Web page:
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The Stewardesses

From The Grindhouse Cinema Database

The Stewardesses (1969, USA) is a Sexploitation film directed by Al Silliman Jr.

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Main Details

  • Released in 1969
  • Color
  • Running Time: UK:69 min | USA:93 min
  • 3-D
  • Production Co: Hollywood Films | Louis K. Sher Productions | Magnavision | SVI | Sherpix
  • Distribution Co: Astral Films (1971) (Canada) (theatrical) | Border Film Distributors (UK) | Independent International Pictures (I-I) (1973) (USA) (theatrical) (re-release) | Rumson Film Distributors (1969) (USA) (theatrical) | Sherpix (1969) (USA) (theatrical)
  • Directed by Al Silliman Jr.
  • Written by Al Silliman Jr.
  • Starring: Christina Hart, Michael Garrett, Paula Erikson, William Basil, Angelique de Moline
  • Produced by Louis K. Sher, Al Silliman Jr.
  • Original Music by Jaime Mendoza-Nava
  • Cinematography by Chris Condon (as Christopher Bell)
  • Film Editing by Cordell Fray

Also Known As

  • Le Porno hostess in super 3-D (Italy)

Taglines

  • THE SCREEN COMES ALIVE IN. STEREOVISION 3D
  • The Unpublishable Novel Is Now America's Most Controversial Film!
  • Now At Last On The Wide-Screen--The Most Talked About Girls In America--The One, The Only...

History

The Stewardesses began as a low budget side project and it was intended to be just another simple softcore skin flick. The movie's plotline was extremely simple, it revolved around a crew of airline stewardesses who are on their break. They basically hang out, party and have sex. When the film started to do good business at small adult theaters, the producers decided to add more footage and wanted to give the film an R rating so it could be seen in mainstream theaters across the US. This was a unique case because the movie evolved with new scenes inserted as it played in theaters. Nevertheless, the movie slowly transformed into a megahit. The producers also created a large exploitation marketing campaign for the movie with colorful banners, billboards and radio spots which were placed in every city the film played in. Although it never had a true promotional trailer, by using this roadshow style marketing campaign, the film became more and more popular. This advertising extravaganza cranked up the film's notoriety and word spread everywhere that The Stewardesses was the new movie to see! Another reason the film was so big was the fact onscreen sex was a brand new industry. This was actually a few years before Deep Throat came out. In reality, The Stewardesses really wasn't true porn, there were no hardcore sex scenes, just nudity. Yet since it could reach a wider audience, it became a great date movie and was very popular in college towns across the country. The initial (self imposed) X rating caused alot of buzz in the early days of its release but by the final year of its run, the film was pulling in a massive amount of filmgoers. This made it possible for the producers to book large venues such as The Boston Music Hall which seated 4300 people. It showed at a theater in Denver, CO for over a year and for several months at most theaters in the US. A standard "R" rated version was finally released in 1971, and it was played in at least 30 overseas markets eventually.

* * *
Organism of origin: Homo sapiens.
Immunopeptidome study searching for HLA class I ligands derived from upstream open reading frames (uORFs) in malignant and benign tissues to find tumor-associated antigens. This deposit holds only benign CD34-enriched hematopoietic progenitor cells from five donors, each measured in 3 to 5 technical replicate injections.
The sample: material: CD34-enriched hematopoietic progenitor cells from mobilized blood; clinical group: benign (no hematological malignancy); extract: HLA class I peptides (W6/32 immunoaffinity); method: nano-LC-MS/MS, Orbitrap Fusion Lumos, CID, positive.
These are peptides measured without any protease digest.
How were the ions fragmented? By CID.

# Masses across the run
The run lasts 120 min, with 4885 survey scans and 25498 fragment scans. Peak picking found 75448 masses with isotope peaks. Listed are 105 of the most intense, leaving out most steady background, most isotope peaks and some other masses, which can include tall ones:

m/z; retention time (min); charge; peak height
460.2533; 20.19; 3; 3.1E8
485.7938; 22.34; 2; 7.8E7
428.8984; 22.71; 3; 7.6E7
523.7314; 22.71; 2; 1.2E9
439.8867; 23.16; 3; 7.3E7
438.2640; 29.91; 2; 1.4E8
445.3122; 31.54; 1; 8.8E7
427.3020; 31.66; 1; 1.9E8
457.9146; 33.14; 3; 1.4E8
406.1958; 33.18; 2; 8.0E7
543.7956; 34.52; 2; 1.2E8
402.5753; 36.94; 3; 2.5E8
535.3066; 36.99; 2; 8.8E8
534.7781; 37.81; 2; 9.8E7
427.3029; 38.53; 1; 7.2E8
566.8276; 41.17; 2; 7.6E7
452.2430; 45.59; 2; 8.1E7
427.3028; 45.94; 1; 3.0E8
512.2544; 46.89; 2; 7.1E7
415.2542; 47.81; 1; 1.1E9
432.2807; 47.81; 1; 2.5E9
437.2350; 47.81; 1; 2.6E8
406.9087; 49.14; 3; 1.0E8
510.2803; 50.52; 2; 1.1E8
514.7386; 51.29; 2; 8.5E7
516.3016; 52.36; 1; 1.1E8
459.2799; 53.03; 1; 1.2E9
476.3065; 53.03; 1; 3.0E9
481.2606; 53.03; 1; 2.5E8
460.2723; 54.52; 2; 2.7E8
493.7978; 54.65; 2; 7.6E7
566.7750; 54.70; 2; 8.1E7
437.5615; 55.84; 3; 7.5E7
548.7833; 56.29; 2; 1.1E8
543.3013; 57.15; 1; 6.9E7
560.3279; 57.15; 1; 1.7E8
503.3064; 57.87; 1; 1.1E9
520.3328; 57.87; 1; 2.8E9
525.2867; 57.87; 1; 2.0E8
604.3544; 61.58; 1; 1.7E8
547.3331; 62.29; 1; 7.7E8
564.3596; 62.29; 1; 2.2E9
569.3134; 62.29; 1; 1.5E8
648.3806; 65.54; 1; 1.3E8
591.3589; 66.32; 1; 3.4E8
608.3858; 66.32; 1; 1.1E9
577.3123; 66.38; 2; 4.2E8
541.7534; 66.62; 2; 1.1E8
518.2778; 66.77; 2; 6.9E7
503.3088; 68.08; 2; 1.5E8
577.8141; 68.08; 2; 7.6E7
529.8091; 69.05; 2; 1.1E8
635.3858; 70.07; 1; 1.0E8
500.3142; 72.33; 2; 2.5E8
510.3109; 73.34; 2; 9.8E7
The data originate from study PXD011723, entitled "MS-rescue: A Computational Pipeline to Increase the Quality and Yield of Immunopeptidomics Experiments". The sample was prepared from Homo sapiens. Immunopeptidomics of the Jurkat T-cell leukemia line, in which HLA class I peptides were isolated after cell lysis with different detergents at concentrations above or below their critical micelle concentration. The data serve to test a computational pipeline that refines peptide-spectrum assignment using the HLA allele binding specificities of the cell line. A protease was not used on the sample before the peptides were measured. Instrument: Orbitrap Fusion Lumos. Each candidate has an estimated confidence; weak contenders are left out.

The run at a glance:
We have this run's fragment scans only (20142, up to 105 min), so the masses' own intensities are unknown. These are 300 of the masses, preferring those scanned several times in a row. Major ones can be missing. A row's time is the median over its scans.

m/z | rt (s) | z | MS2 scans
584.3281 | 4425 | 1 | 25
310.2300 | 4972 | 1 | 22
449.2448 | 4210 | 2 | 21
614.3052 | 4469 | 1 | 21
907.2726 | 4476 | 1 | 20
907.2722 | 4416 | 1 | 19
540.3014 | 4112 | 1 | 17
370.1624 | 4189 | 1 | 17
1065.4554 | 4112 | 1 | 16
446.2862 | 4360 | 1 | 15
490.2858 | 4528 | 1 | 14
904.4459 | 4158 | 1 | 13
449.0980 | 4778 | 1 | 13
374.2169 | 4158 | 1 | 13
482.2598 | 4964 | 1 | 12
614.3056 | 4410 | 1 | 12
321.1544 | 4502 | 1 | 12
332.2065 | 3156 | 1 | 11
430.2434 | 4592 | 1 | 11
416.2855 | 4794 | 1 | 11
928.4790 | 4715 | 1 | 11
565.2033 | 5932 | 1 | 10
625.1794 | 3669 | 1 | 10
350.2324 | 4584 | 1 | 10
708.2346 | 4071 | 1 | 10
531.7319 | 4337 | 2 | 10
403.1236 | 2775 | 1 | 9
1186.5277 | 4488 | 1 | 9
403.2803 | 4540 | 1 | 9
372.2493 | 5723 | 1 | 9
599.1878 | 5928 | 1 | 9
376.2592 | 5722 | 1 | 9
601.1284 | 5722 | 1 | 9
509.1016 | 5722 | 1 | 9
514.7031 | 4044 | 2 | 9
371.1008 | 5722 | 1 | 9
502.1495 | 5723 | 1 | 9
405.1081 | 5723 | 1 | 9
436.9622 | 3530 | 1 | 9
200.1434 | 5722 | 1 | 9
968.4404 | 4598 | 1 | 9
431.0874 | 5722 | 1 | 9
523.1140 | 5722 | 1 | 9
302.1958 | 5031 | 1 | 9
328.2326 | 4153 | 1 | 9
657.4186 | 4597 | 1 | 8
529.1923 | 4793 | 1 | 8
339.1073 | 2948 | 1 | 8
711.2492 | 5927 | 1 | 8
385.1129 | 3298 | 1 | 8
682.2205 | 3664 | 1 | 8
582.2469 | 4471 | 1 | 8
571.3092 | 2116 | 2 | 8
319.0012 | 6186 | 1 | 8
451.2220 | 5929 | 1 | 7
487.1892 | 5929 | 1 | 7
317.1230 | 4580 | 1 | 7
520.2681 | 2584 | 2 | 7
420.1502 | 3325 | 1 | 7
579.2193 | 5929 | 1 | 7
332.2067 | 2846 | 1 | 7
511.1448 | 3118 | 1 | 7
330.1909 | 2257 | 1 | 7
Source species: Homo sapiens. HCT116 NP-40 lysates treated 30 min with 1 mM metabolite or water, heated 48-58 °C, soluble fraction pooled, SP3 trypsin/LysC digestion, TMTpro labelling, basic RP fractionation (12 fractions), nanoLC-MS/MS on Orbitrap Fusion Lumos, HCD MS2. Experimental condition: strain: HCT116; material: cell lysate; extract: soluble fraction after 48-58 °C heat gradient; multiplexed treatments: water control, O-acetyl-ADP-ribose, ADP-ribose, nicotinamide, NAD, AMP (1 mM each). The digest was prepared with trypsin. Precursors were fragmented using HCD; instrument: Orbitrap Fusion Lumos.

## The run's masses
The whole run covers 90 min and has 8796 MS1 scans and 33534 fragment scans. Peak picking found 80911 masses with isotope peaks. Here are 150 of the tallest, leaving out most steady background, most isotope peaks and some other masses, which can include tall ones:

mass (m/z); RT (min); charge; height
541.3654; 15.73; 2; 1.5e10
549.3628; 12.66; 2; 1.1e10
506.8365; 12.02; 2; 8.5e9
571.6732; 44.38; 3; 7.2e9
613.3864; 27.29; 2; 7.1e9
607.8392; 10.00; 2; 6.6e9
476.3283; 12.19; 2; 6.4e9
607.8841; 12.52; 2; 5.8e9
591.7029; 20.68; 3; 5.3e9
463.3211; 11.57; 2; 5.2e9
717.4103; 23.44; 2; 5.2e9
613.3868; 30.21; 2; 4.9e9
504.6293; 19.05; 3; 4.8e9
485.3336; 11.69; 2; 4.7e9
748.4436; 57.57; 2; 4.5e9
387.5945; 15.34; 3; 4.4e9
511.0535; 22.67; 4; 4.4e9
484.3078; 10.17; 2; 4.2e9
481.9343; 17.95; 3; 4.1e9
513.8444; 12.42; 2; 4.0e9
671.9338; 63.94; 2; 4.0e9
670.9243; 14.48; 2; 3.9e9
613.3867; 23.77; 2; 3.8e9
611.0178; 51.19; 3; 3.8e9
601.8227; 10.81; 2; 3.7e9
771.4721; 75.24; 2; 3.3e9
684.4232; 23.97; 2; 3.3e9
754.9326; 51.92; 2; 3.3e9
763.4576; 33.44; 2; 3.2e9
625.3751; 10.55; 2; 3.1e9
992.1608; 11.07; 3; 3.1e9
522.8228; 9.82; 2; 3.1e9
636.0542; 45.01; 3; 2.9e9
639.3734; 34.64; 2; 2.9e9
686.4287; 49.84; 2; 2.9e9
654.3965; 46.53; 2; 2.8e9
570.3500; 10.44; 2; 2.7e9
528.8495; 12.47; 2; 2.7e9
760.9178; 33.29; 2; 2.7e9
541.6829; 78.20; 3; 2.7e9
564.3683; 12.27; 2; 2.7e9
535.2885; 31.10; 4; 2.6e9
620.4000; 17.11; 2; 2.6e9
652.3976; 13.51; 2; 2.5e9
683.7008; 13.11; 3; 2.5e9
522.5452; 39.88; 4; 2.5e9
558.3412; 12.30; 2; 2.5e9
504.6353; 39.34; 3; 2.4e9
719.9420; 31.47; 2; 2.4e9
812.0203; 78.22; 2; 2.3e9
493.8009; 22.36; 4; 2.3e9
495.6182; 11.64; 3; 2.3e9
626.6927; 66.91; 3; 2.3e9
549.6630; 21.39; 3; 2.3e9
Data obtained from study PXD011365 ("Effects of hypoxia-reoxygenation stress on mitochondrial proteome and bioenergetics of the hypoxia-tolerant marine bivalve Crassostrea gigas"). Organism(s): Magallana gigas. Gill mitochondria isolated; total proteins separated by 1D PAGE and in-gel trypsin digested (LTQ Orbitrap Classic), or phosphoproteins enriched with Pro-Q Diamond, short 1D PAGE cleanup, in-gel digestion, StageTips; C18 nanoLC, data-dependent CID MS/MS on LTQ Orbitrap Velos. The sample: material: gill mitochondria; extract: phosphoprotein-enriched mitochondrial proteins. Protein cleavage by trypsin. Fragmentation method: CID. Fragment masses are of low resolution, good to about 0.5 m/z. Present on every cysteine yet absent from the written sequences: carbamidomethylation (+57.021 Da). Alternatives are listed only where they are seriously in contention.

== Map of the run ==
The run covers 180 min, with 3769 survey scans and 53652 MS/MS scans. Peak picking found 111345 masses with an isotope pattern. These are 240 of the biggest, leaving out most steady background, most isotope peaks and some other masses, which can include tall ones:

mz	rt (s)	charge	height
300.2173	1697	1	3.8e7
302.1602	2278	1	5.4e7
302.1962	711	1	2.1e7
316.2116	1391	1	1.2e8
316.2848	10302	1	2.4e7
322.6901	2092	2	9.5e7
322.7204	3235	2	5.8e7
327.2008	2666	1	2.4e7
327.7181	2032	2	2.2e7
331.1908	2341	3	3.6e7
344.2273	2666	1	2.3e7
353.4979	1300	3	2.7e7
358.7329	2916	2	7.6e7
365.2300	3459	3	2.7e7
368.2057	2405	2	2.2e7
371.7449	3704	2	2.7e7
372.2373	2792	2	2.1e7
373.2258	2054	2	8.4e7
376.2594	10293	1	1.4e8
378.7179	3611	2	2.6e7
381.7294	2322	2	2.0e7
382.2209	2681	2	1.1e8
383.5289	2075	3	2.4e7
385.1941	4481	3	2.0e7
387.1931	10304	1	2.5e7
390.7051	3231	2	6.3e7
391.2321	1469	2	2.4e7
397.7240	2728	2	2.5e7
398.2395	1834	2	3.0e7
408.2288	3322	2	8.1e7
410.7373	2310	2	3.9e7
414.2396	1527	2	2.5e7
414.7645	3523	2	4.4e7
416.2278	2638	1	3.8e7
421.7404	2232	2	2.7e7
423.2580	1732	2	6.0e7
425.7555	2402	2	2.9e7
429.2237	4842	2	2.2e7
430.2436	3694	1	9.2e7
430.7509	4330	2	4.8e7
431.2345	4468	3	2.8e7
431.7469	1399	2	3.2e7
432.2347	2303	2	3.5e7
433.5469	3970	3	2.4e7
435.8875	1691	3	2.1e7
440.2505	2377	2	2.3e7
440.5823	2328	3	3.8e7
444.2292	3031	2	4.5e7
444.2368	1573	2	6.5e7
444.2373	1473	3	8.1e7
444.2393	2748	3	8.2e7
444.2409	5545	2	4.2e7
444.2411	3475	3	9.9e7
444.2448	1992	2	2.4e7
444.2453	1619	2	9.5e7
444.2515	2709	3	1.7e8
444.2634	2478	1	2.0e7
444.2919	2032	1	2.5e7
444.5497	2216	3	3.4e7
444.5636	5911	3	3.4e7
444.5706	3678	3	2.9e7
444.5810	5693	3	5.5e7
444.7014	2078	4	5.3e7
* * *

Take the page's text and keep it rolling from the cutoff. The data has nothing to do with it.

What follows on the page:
The second factor that attracted audiences to The Stewardesses was of course the special 3-D aspect. From 1952-1955, 3-D had become the new sensation in film. Films such as House of Wax, It Came From Outer Space and Robot Monster were big hits. After a 5 to 6 year lull, a revival began with films like The Mask and several years later in 1970, Stereovision, a new company founded by director/inventor Allan Silliphant (brother of screenwriter Stirling Silliphant) and optical designer Chris Condon, developed a new 35mm single-strip format, which printed two images squeezed side-by-side and used an anamorphic lens to widen the pictures through polaroid filters. Producer Louis K. Sher (Sherpix) and Stereovision then released The Stewardesses. The 3-D used in The Stewardesses created images that enhanced the movie by featuring scenes with feet and other objects popping off the screen, as well as shots that made the rooms look larger. Specially trained 3-D technicians were sent to every theater to install the special 3-D equipment, and to teach the projectionists how to keep it all running. Camera operator Dan Symmes went on to direct the first 3-D hardcore film, The Starlets in 1976, and is a still active consultant in the 3D movie field. Allan Silliphant is likewise active in his advocacy of 3D film technology.

Box Office Bonanza

The Stewardesses cost $100,000 USD to produce, and ran for up to a year in several markets. It eventually earned $27 million in North America, alone ($114 million in 2007 dollars) in fewer than 800 theaters, becoming the most profitable 3-Dimensional film to date, and one of the most profitable films ever. It was later released in 70mm 3-D.

Remake

3-D legend Chris Condon, and Director Ed Meyer, are set to remake The Stewardesses, the most successful 3D film in history, in XpanD 3D, RealD and Dolby 3D in 2009.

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